The remaining 41 pools have an average of 100 OSMO (~$34) in daily incentives split between their liquidity providers. It is likely they follow a similar trend as the 5 aforementioned pools, perhaps even less impacted by incentives since they are incentivized at a lower clip and we will pass further review. These pools will be more effectively managed by their own respective communities who can track their own individual liquidity needs and incentivize through external gauges.

I plan to continue to monitor these pools in the coming months and impacts on liquidity but also other factors such as Taker Fees. This can monitored by the community here: Remove Incentives - Google Sheets

Mechanisms for Bootstrapping Future Pools

The Osmosis Protocol in the future may create programs to bootstrap future pools. An example of what this may look like is having a sub-dao with discretionary budget to bootstrap strategic pools on Osmosis before governance adds them to the recurrent incentives redistribution process. This mechanism will be subject to a future proposal.

Target On-chain Date: Monday, September 25th.


Hey Marlin! Thanks for putting this up.

While I’m supportive of the general idea behind this, I think the proposed execution puts Osmosis at significant and unnecessary risk of a liquidity death spiral. I propose as an alternative removing incentives slowly over 2 months, which would allow us time to gauge the impact of an incentives removal on Osmosis liquidity. Here’s why:

The Timing of this Proposal Couldn’t Be Worse

Osmosis is in a period of significant change. Liquidity is currently migrating to concentrated liquidity pools and, in the process of doing so, is unbonding at one of the highest rates in Osmosis history.

At the same time, Neutron is launching a massive incentives initiative for pools on Astroport and, soon, Duality. They’re very well-positioned to vampire liquidity from Osmosis at exactly the time when we’re proposing to remove incentives all at once while people are already unbonding. This is a very bad time to be proposing a sudden and dramatic removal of incentives.

There’s an argument that with concentrated liquidity, fees on these pools will be a sufficient incentive to generate APR that keeps liquidity relatively stable. However, this argument assumes that volume remains the same when often this isn’t the case. In reality as liquidity falls, so do volumes, which reduces APR, which causes more liquidity to be removed, etc. There’s potential danger for a death spiral for liquidity here.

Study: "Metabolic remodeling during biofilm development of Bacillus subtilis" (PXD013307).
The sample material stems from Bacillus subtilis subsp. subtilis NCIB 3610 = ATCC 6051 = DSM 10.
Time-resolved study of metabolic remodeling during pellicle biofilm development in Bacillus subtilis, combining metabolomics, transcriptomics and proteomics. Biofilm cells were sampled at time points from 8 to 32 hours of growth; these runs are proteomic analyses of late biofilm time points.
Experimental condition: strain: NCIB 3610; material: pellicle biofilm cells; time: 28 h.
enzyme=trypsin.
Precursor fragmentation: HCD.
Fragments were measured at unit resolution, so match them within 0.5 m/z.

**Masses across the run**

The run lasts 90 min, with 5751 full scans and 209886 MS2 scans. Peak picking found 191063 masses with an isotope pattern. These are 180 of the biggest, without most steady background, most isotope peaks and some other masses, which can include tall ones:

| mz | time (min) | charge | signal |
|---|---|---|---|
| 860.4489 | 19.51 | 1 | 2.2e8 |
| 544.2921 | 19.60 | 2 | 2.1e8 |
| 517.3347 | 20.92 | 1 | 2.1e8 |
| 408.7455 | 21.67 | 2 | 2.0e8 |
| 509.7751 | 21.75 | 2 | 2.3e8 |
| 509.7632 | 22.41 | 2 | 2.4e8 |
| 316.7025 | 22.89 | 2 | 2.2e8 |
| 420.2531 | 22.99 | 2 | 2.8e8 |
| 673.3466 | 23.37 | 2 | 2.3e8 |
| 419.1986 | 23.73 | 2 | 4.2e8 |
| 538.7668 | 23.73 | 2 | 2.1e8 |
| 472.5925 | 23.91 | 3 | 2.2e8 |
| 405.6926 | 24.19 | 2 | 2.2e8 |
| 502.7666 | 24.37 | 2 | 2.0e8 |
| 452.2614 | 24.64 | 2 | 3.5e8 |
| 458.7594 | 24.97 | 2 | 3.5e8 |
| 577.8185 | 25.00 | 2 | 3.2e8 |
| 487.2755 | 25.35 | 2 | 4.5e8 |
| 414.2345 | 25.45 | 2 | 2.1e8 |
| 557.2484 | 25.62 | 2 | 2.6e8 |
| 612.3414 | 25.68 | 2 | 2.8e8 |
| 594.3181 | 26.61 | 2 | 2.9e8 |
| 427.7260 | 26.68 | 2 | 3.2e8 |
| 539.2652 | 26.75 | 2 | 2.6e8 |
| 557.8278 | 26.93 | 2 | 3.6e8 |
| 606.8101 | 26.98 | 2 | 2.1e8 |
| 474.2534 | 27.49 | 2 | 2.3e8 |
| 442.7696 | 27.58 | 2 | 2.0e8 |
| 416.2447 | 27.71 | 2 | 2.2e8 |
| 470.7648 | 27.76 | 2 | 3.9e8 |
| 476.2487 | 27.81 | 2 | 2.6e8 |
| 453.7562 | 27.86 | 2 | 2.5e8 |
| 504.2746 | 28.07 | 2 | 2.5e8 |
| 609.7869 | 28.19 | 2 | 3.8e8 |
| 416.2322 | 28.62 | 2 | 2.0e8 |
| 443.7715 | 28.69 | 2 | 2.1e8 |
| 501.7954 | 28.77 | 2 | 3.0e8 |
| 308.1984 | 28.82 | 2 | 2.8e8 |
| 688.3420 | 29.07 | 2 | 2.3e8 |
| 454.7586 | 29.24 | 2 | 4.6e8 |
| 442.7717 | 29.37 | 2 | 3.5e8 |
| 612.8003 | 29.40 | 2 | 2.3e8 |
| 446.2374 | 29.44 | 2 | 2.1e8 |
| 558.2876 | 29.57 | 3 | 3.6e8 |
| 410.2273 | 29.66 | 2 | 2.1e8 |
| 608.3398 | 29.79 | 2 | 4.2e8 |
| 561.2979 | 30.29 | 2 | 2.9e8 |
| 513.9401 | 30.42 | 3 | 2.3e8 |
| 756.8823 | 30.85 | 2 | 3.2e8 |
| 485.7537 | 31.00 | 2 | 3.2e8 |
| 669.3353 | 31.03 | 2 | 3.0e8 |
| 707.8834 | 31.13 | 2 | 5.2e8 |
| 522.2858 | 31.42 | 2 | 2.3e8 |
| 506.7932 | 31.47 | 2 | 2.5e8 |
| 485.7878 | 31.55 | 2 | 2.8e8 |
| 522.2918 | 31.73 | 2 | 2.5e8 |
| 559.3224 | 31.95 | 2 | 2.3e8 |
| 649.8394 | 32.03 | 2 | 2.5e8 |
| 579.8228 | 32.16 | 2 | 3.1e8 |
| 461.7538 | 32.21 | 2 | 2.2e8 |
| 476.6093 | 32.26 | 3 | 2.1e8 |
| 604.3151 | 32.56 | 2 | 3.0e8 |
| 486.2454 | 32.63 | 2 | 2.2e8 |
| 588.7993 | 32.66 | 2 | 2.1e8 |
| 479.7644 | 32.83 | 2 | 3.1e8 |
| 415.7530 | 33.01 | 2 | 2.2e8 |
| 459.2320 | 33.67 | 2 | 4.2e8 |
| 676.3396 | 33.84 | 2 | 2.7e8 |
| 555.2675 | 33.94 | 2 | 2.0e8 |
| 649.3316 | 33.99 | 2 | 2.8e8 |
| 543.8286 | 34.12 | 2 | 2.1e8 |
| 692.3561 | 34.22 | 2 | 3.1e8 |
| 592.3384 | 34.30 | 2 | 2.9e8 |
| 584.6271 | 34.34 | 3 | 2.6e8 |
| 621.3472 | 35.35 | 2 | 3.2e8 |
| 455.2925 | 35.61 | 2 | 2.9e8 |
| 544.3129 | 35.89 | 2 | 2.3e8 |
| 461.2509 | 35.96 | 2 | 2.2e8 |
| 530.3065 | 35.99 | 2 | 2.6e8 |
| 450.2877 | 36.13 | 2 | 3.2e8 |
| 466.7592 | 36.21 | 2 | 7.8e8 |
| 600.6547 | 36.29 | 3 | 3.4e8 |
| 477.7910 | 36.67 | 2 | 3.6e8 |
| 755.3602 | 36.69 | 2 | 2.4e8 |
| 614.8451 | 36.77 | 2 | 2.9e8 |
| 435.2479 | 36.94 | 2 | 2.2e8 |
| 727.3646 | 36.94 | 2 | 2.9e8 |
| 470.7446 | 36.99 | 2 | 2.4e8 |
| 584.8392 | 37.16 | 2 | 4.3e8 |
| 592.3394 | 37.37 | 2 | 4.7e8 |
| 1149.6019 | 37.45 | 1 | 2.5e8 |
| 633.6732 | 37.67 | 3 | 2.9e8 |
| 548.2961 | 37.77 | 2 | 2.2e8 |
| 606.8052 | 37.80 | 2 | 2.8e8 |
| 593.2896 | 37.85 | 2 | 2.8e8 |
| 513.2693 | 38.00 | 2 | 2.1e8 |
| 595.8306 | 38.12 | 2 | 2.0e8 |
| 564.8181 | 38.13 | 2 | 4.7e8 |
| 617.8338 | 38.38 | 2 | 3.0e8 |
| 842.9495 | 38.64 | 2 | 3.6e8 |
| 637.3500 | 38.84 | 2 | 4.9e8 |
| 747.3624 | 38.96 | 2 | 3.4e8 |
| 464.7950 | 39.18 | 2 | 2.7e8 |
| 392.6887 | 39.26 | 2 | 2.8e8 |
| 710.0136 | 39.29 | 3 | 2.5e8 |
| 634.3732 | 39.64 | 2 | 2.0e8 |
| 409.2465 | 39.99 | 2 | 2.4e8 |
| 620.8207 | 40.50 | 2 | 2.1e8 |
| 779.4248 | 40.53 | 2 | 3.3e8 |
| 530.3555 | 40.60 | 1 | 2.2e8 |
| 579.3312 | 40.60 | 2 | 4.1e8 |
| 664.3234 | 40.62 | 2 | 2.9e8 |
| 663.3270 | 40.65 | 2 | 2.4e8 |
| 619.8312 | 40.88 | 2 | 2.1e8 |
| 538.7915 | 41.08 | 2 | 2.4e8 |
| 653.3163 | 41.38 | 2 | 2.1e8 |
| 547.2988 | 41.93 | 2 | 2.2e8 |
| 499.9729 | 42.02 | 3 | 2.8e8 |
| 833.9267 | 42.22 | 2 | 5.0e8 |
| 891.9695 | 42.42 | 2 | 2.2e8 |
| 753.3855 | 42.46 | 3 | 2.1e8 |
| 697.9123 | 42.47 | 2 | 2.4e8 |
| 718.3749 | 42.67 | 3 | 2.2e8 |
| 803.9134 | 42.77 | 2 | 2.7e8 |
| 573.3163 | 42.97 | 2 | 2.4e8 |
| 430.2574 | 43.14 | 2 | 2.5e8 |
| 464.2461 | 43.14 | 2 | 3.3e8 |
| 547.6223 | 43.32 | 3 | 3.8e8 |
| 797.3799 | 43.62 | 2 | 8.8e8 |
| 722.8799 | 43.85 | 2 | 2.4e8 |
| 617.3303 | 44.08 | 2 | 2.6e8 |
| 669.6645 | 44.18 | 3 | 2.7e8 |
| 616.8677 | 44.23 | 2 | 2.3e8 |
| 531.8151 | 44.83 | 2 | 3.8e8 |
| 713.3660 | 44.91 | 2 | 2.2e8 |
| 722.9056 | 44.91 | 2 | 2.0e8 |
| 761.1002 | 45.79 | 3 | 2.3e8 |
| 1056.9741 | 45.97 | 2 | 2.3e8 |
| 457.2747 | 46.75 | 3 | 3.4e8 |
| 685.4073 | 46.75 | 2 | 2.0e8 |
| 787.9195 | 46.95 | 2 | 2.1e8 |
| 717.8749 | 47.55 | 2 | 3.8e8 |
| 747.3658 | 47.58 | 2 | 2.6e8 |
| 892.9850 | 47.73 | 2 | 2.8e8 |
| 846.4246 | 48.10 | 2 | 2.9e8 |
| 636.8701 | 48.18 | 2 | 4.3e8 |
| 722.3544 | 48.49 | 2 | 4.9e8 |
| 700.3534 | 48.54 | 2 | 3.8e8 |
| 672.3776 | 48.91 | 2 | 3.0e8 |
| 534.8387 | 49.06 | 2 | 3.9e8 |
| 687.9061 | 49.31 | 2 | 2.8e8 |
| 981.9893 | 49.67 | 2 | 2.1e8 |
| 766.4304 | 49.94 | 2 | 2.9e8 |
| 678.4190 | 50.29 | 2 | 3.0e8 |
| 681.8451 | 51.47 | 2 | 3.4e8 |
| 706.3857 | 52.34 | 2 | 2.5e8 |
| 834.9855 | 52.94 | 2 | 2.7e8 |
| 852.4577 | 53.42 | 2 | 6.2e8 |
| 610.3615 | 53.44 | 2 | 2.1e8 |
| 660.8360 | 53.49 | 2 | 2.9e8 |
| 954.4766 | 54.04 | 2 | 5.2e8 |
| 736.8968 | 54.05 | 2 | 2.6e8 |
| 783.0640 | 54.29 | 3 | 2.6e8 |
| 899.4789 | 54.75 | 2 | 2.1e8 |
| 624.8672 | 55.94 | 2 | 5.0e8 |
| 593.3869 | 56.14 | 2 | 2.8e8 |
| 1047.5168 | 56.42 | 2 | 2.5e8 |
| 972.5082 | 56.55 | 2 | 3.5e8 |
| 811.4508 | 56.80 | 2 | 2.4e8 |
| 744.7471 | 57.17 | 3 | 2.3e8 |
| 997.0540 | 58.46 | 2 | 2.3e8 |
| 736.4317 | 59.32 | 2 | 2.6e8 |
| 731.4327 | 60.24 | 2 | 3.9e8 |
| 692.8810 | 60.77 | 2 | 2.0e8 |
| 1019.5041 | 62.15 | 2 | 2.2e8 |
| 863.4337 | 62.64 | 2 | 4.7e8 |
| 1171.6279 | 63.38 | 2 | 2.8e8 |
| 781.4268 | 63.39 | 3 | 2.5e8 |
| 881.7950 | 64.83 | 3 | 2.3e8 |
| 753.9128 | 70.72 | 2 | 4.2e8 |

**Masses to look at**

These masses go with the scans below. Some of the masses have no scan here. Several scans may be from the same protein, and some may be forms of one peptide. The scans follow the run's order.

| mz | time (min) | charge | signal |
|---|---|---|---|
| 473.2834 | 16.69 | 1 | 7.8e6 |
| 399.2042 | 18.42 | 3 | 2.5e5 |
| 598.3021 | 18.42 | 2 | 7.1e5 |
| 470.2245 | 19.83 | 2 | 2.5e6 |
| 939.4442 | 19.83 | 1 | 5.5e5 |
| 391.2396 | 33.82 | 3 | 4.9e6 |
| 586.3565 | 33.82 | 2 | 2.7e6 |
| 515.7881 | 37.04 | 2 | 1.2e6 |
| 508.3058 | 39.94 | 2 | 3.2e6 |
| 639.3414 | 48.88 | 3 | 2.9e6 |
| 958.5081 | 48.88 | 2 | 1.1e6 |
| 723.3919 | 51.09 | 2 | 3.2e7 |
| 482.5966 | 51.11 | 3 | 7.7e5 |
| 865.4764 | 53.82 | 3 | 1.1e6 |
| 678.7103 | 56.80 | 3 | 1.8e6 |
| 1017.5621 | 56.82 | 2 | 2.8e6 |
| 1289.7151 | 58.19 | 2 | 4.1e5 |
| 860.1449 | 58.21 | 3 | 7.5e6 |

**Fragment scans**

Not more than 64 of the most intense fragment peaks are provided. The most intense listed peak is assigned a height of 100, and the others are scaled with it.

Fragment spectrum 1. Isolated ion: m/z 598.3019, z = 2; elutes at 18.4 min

If this weren’t the case we’d be comfortable removing incentives from all pools permanently, including the ones not covered by this proposal.

The Risk of Pulling all Incentives at Once Far Outweighs the Cost Savings

Running some quick numbers, if we assume incentives get removed in 60 days vs now, this would allow an additional 492,000 OSMO to be released into circulation (less than 0.1% of the circulating supply). 492k is calculated by the 8200 OSMO in cost savings from this proposal * 60 days.

If we phase a removal out on a weekly basis over that 60 days, that number decreases even further. The new supply put into circulation over that time is simply to small to have a measurable impact on token price.

On the other hand, if incentives are pulled immediately and a mass liquidity exit occurs, most of these tokens are paired with OSMO. What do we think will happen to those OSMO tokens as this liquidity migrates over to Neutron (where no OSMO pairs exist)? These will naturally be sold into the pools.

Removing incentives slowly solves for both problems by allowing us to monitor liquidity changes in pools for a disproportionate impact, while also offsetting any sell pressure over that 60 day period.

Re: This Proposal

I want to stress that I’m not advocating that we don’t remove incentives, but rather that we do so with intention and with caution n a way that allows us to gauge the impact / protect against any potential liquidity death spiral or vampire attack from Neutron. There’s literally no reason not to.